Laverne Cox is 50 and fabulous as ever.
Just days after celebrating a milestone birthday and the launch of her own Barbie as part of Mattel’s Tribute Collection, the actor and activist set the tone on the decade ahead with one thing: gratitude.
Known for breaking barriers, Cox traced her journey back with an optimism that’s inspiring. “I’m so grateful for every single painful, traumatic moment I’ve had in my life, believe it or not, because I have learned from it,” the four-time Emmy nominee told TODAY via Zoom.
Cox’s résumé is full of a lot of firsts.
She first rose to prominence in 2013 on the Netflix hit “Orange Is the New Black.” Her turn as Sophia Burset earned her an Emmy nomination, making her the first trans person to be nominated in an acting category at that ceremony. She later won a Daytime Emmy for her documentary project, “Laverne Cox Presents: The T Word,” and is the first trans person to ever win that award. She is the first trans person to cover Time magazine, to have a wax statue at Madame Tussauds, and with last week’s announcement by Mattel, to have a Barbie modeled after her image.
While the lessons learned along the way have made it all worth it, it’s not lost on her that there’s more to do for the LGBTQ community at large. Kicking off Pride Month fresh from her glossy birthday party in New York, she’s aware that her own success is just the beginning for trans people worldwide. “I do believe that representation matters. I know it can save lives, but representation isn’t enough,” she said.
In a year that’s seen nearly 240 pieces of legislation introduced targeting LGBTQ youth across the country, Cox pointed out that her impact is just one piece of the greater picture.
Real progress also requires lawmakers acting to end these attacks on the community to remove the “systemic barriers in place,” according to Cox. This is essential to protect trans people, who also face disproportionate levels of violence despite heightened visibility in popular culture, she said. “With all the amazing things happening in my life and the beautiful visibility that I get to experience and other trans people get to experience, there is also the backlash to that visibility,” she shared.
Where to begin?
“We need to start talking about money and politics more,” Cox urged, adding, “we have a system of legal bribery in this country.” From ending mass shootings to protecting human rights, bringing attention to what she describes as a corrupt legal system by “following the money” and visiting OpenSecrets — a nonpartisan group that tracks political donations — are ways Cox points to as major keys to level the playing field.
In addition to systemic change, the barrier breaker took the chance to remind us that pride is as much about celebrating each other as it is about looking within. “It really has to start with each of us as individuals, always being willing to interrogate where we are psychologically, emotionally and politically,” she said.
As for what keeps her spirits high in the ongoing fight for equality, Cox attributes her inner glow to a long lineage of “love warriors.” “LGBTQ people, we created community and chosen family for decades,” she said. As often as she can be seen gracing screens in her acting or reporting live from Hollywood’s red carpets as a newly appointed E! News host, she also spreads joy to her 5.7 million Instagram followers on a regular basis with infectiously fun dance videos straight from her glam room. “It’s a part of my legacy as a Black person, a part of my legacy as a part of the LGBTQ+ community,“ she said, adding, “I want to be a love warrior.”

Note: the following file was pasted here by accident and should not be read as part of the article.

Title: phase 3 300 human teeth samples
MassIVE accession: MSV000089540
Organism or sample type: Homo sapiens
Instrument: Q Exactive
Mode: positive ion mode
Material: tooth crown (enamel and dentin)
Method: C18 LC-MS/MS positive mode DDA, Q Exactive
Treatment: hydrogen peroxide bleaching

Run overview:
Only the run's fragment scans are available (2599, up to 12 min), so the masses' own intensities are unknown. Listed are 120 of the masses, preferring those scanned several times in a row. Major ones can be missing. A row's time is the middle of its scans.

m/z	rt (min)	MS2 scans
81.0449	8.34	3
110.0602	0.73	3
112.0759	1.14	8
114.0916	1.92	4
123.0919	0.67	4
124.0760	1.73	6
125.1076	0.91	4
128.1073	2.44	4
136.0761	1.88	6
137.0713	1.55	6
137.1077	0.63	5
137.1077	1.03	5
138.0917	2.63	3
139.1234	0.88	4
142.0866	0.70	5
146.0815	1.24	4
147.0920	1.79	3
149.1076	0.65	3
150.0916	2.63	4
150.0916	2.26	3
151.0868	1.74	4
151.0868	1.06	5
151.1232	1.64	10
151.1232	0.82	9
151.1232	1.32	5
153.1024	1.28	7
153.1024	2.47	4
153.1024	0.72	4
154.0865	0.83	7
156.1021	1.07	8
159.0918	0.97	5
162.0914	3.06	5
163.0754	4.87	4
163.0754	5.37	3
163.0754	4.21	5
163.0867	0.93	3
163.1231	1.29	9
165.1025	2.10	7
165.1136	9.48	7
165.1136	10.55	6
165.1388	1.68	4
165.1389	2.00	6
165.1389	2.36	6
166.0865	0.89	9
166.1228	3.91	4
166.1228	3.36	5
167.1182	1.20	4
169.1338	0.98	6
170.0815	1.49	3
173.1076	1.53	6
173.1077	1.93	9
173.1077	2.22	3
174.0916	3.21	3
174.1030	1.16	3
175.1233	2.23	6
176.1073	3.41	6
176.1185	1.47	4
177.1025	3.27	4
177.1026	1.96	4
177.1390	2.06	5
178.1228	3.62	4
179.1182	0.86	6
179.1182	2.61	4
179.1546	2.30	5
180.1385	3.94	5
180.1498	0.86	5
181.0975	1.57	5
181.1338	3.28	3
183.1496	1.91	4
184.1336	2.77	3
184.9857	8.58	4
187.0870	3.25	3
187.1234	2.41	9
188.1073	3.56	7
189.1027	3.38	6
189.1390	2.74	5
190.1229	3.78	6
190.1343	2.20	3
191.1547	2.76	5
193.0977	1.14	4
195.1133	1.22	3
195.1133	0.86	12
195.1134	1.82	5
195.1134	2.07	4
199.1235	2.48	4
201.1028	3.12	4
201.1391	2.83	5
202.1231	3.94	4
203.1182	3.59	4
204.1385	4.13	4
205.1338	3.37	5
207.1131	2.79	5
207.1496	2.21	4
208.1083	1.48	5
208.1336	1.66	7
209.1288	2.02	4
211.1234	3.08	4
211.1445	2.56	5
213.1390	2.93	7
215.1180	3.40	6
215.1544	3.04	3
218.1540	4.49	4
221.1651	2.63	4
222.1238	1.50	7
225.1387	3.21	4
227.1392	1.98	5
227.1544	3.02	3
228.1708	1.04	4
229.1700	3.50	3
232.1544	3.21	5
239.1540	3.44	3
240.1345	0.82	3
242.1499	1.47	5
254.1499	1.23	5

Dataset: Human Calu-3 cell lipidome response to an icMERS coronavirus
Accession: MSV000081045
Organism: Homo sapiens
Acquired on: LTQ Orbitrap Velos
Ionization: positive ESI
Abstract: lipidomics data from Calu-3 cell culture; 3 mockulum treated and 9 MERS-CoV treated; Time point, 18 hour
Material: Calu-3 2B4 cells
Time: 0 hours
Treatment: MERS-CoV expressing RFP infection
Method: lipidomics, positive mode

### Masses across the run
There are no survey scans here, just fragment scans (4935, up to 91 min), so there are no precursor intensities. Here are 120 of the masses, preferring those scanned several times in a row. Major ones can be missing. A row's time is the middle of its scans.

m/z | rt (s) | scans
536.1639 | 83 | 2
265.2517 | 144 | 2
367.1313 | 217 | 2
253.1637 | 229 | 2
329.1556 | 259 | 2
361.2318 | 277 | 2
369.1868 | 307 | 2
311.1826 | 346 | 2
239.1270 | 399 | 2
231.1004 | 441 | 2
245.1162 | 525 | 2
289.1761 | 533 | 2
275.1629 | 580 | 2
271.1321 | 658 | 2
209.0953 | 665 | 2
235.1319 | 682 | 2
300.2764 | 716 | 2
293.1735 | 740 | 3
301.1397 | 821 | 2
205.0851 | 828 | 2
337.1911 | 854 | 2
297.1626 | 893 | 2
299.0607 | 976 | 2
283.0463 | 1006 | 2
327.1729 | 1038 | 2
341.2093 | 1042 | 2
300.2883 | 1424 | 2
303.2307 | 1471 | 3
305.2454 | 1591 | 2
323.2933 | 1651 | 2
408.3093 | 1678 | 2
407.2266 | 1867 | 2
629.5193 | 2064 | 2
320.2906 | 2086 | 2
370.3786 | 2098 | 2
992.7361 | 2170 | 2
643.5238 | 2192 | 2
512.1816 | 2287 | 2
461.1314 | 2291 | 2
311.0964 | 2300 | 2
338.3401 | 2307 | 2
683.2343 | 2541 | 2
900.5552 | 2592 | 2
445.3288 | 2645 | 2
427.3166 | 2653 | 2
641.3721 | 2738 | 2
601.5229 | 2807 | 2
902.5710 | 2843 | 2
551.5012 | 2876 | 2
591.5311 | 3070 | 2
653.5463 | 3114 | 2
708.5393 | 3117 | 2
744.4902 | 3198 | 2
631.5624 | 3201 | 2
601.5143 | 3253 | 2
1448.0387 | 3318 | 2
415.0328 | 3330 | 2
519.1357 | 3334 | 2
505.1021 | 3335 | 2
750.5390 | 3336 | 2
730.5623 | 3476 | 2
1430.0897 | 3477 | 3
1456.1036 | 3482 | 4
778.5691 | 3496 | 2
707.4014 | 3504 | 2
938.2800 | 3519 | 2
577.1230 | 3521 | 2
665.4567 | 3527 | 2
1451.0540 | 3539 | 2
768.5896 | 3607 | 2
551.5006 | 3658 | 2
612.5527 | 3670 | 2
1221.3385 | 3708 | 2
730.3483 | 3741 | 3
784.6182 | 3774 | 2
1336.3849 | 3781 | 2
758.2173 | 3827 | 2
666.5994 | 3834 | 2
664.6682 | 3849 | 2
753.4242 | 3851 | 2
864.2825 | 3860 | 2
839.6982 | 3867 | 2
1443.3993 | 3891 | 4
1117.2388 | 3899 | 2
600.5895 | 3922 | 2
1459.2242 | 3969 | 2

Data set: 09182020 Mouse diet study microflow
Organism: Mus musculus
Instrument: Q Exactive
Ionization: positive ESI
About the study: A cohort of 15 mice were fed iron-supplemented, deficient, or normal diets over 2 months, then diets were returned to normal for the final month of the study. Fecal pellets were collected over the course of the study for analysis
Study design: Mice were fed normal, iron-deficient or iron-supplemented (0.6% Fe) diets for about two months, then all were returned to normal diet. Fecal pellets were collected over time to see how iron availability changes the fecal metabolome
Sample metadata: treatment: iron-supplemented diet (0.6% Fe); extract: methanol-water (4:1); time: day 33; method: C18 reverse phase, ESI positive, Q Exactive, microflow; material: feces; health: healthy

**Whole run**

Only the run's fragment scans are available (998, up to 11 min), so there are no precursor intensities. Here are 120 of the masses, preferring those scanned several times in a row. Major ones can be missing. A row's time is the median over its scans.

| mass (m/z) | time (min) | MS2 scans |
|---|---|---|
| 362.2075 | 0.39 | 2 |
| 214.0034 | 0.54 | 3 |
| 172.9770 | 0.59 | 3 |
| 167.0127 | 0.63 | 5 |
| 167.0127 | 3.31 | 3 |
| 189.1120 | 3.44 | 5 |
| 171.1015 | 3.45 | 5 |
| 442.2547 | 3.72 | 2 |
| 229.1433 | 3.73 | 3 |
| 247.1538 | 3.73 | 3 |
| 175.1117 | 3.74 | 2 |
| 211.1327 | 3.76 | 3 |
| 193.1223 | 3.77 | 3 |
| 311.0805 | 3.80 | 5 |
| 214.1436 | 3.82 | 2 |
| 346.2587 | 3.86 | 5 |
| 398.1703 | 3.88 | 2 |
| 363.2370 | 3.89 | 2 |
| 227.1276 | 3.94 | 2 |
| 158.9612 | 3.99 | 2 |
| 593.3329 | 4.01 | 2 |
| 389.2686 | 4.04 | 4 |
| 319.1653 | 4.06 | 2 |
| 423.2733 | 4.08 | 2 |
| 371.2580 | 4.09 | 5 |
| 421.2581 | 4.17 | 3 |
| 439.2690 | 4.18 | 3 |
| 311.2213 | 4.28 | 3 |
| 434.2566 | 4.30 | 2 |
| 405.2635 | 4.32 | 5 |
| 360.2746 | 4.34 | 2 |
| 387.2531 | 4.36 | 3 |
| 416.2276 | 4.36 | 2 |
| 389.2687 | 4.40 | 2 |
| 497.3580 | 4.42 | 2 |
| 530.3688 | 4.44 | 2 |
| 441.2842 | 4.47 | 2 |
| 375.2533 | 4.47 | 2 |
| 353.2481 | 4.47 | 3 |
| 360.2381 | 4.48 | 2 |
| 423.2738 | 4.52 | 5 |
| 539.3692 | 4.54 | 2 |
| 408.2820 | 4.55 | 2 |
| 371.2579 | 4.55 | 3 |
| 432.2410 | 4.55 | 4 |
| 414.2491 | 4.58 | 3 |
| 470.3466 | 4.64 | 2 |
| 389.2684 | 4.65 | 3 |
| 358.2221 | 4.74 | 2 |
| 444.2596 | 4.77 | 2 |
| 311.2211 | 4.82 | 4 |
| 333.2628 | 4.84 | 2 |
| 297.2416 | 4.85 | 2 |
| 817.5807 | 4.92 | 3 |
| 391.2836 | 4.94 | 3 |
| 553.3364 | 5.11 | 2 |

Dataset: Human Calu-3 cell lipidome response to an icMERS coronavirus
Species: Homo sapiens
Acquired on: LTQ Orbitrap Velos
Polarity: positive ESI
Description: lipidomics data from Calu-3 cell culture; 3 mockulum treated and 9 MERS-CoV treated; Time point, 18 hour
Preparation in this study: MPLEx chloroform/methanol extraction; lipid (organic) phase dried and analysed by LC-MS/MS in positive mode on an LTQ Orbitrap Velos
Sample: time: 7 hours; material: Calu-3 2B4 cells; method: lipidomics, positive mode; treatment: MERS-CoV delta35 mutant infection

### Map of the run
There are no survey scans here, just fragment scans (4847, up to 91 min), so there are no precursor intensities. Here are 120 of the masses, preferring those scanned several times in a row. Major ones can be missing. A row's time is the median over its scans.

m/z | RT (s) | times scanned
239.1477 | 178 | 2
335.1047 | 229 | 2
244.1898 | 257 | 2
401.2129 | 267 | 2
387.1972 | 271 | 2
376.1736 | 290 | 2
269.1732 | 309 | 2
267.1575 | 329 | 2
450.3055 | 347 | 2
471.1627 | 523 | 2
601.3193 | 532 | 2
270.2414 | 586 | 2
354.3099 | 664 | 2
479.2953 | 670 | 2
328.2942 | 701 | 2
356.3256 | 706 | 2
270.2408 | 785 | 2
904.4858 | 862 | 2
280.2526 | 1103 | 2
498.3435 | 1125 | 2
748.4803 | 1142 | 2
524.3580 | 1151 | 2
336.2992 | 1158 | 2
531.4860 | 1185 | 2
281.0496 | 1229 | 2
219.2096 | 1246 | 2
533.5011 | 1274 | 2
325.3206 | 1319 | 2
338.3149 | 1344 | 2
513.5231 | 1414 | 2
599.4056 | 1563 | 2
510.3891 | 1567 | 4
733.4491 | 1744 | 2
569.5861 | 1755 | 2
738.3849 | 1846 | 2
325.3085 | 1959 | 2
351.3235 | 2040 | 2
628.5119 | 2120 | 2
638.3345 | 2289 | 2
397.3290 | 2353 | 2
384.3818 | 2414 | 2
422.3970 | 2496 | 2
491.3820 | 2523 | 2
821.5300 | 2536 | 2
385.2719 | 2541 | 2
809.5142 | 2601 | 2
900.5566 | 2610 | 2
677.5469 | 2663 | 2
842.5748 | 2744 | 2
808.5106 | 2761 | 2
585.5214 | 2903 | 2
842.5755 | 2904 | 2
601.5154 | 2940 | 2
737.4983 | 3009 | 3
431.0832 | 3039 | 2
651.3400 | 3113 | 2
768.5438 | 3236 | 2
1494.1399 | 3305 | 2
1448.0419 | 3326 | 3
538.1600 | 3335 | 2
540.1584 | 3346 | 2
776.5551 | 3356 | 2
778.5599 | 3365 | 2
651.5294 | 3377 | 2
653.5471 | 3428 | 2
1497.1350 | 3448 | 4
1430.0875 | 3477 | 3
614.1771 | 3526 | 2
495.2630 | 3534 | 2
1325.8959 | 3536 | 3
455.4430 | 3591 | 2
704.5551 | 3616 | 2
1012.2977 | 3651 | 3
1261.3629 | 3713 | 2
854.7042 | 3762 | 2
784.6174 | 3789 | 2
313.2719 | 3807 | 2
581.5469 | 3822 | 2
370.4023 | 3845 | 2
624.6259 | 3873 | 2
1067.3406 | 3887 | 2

Cox makes sure she honors the luminaries who came before her as well. Last year, she opened up about the importance of Tracey “Africa” Norman, the first known Black trans model who graced the front of a Clairol box in 1975. “It's so vital that Tracey’s story is told, that we understand that trans is not a recent phenomenon, that we’ve always been here,” Cox told TODAY in 2021. “I’m so grateful to Tracey for living her life, following her dreams and surviving so that we can all bask in her testimony.”
It all comes back to self-love for Cox whose energy is as vibrant as ever with a renewed sense of purpose to inspire her community and the world. As Pride Month kicks off and the world prepares to celebrate and commemorate a longtime struggle for securing equal rights, Cox is bringing it back to the basics of self-love.
When it comes to defining self-love, the trailblazer explained it simply as can be: “Love is not a feeling. It’s an action."
“It’s how I’m actively treating myself,” she added. “It's a set of actions that I take toward myself with the people in my life.”
The intention is a heartfelt one that applies to celebrating pride but also setting the tone for the decade ahead. “That’s the real intention: that pure energy of authentic power,” she said. “I want that to radiate from me as much as possible. … I just want to live in that.”
Laverne Cox on turning 50, ‘Inventing Anna’ and red carpet hosting gigFeb. 21, 202205:53
To commemorate her birthday, Cox shared video poolside in a bikini. For others, this may just be a regular, celebratory post but for her, it carries extra significance. The caption was short, “50… this what it look like.” Her statement is simple but a far-reaching one for a trans woman entering this next act of her life when so many do not: I am here.